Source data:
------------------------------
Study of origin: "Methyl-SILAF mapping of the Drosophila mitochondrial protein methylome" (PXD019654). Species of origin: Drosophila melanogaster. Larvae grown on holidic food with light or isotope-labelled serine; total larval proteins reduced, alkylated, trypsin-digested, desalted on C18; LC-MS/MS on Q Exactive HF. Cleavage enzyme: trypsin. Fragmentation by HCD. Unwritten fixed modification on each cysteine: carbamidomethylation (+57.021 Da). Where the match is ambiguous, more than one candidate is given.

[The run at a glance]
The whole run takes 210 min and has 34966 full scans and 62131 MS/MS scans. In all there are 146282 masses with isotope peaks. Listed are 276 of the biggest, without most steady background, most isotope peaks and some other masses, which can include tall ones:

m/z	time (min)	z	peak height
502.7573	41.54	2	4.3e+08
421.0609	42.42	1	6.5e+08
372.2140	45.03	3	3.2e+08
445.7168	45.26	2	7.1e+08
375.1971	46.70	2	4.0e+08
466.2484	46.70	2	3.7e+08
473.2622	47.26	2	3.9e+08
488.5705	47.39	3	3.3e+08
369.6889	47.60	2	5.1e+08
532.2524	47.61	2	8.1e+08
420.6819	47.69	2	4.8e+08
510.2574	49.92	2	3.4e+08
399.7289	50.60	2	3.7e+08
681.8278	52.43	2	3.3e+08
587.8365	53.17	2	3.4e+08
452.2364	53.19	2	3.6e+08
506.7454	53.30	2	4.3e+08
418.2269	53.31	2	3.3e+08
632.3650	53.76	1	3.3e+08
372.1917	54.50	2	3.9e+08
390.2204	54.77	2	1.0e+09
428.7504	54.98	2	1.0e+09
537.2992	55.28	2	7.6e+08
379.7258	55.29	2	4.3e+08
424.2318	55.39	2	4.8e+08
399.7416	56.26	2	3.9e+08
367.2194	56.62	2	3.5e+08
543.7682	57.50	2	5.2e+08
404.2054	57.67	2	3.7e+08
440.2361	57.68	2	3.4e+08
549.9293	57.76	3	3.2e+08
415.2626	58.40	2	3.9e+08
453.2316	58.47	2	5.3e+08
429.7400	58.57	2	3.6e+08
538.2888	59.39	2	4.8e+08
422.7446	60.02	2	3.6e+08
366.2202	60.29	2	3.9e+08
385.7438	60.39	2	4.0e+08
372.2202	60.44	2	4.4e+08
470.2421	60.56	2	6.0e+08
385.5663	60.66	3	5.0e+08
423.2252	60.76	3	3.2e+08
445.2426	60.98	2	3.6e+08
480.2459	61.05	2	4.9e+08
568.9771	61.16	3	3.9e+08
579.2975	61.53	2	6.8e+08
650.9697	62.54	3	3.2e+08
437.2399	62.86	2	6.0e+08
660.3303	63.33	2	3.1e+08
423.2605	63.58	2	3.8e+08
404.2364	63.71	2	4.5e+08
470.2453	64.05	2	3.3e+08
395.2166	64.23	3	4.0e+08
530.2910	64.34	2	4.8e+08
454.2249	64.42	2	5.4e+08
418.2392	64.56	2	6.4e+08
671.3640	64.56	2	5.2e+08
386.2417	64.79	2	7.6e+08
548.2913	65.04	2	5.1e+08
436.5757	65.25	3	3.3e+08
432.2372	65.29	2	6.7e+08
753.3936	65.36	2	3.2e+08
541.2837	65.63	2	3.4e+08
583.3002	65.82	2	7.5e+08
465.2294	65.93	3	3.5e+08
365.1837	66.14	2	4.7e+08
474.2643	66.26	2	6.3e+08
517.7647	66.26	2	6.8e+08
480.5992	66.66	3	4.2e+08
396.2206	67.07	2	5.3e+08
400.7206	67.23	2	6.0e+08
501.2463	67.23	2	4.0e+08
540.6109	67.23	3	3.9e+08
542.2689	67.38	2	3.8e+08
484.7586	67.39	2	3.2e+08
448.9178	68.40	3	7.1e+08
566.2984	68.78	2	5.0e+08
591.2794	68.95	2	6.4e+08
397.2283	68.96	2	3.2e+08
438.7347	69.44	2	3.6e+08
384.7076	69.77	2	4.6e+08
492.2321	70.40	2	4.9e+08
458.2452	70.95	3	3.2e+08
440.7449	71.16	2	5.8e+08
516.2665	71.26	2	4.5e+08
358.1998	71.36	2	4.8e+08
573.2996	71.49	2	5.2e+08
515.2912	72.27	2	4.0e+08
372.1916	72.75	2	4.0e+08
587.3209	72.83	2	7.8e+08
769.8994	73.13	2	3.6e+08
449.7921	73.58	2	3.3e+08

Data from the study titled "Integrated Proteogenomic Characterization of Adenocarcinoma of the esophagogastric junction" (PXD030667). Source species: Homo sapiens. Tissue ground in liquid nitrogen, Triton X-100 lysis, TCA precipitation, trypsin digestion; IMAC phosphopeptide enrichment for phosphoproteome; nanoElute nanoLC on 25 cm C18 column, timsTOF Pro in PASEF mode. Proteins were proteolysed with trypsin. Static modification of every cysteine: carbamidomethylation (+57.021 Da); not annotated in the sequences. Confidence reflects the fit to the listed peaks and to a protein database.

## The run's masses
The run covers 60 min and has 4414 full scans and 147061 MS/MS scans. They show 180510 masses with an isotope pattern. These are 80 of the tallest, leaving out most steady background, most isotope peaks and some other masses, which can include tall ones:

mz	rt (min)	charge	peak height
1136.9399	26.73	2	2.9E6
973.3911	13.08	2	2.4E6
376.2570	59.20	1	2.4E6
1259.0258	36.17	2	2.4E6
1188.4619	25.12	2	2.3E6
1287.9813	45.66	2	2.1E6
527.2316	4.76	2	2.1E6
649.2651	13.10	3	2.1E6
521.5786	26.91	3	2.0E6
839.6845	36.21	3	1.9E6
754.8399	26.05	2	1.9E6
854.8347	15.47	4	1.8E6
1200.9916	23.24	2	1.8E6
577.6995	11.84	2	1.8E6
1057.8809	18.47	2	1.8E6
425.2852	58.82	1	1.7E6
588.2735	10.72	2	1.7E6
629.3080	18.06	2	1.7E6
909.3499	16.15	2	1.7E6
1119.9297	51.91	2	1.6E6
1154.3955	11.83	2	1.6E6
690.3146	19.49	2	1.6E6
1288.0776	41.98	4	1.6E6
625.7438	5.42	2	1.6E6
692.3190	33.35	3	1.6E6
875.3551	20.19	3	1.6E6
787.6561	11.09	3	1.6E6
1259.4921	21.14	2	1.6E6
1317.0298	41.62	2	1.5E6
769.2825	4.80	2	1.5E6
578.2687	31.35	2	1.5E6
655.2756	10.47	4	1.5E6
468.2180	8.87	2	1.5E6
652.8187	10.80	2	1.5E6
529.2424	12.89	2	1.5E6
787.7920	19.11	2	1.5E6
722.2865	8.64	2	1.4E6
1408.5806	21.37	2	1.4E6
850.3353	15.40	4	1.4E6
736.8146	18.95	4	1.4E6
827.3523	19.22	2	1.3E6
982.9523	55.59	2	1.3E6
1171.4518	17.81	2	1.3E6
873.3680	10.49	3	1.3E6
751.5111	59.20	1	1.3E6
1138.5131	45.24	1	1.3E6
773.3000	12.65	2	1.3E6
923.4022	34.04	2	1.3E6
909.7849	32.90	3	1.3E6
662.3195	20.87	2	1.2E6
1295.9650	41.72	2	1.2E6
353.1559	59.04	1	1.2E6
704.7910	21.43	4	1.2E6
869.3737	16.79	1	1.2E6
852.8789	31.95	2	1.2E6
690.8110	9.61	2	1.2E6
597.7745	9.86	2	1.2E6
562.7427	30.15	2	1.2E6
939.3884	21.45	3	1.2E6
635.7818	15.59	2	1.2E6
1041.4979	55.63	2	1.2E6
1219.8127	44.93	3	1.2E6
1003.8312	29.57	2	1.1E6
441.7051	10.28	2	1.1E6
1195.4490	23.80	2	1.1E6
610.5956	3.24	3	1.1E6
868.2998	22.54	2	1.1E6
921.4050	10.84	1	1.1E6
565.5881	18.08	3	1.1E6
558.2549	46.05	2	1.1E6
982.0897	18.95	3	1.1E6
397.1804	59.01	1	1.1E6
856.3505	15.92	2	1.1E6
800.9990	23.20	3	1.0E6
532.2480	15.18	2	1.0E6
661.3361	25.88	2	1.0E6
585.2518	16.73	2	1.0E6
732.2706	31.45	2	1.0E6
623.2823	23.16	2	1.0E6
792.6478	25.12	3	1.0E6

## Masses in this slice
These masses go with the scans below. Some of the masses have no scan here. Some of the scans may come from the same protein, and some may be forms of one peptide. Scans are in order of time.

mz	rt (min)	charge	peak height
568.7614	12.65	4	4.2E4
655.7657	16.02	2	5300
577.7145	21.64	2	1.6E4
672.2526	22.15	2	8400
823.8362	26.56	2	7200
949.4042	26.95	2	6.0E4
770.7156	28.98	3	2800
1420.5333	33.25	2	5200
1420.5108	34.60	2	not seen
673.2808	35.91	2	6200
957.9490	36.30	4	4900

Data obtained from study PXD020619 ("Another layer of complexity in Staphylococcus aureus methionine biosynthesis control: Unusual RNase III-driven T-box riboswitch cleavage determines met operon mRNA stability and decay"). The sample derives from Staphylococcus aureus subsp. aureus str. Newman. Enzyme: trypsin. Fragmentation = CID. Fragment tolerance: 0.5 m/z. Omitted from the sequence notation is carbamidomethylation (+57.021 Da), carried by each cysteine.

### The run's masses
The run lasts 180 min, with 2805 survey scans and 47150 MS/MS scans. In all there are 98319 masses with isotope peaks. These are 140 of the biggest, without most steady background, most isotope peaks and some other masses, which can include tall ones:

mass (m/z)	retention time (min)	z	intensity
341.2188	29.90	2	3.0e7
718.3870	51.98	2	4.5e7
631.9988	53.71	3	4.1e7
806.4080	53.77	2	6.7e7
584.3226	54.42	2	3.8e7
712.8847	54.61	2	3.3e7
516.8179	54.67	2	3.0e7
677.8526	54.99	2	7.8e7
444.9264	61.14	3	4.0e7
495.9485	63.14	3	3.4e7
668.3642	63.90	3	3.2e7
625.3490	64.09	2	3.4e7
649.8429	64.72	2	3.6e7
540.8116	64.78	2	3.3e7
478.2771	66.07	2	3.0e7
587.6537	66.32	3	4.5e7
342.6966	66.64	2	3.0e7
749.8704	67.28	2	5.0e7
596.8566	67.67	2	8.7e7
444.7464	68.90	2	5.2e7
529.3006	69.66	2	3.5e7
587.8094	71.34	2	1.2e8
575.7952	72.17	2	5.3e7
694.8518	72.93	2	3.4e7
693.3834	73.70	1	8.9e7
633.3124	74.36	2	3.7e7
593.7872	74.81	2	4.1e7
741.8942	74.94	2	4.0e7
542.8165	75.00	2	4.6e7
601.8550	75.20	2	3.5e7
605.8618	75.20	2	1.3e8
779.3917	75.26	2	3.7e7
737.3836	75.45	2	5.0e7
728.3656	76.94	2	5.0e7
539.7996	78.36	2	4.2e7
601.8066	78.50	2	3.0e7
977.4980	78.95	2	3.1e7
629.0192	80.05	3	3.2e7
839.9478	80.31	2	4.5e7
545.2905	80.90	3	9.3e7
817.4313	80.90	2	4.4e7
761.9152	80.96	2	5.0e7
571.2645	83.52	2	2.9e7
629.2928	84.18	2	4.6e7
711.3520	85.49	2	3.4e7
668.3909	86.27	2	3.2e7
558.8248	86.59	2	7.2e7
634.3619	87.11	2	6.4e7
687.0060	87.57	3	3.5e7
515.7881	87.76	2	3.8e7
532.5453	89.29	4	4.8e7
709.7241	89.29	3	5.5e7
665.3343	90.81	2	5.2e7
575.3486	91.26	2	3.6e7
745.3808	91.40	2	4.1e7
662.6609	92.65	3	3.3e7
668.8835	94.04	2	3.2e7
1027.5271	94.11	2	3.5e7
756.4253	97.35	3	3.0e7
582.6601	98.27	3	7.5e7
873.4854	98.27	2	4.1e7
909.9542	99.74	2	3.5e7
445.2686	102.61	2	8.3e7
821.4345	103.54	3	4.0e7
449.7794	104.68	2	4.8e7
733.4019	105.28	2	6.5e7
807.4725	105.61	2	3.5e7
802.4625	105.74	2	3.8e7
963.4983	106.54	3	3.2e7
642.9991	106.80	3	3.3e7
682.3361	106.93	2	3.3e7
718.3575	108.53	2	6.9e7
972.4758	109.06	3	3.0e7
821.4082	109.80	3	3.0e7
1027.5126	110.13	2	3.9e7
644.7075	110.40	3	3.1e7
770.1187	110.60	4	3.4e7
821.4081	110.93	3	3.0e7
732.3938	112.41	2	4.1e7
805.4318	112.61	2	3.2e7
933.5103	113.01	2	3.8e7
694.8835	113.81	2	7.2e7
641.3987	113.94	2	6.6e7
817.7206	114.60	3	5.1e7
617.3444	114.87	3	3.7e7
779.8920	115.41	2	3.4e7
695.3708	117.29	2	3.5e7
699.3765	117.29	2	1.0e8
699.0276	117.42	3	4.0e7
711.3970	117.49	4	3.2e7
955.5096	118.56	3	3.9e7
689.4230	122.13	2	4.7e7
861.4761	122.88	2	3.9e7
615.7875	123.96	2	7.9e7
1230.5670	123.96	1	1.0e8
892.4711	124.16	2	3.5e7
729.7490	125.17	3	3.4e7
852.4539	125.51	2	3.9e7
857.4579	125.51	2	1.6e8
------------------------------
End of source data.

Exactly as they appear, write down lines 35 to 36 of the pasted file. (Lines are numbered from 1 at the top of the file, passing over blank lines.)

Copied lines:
549.9293	57.76	3	3.2e+08
415.2626	58.40	2	3.9e+08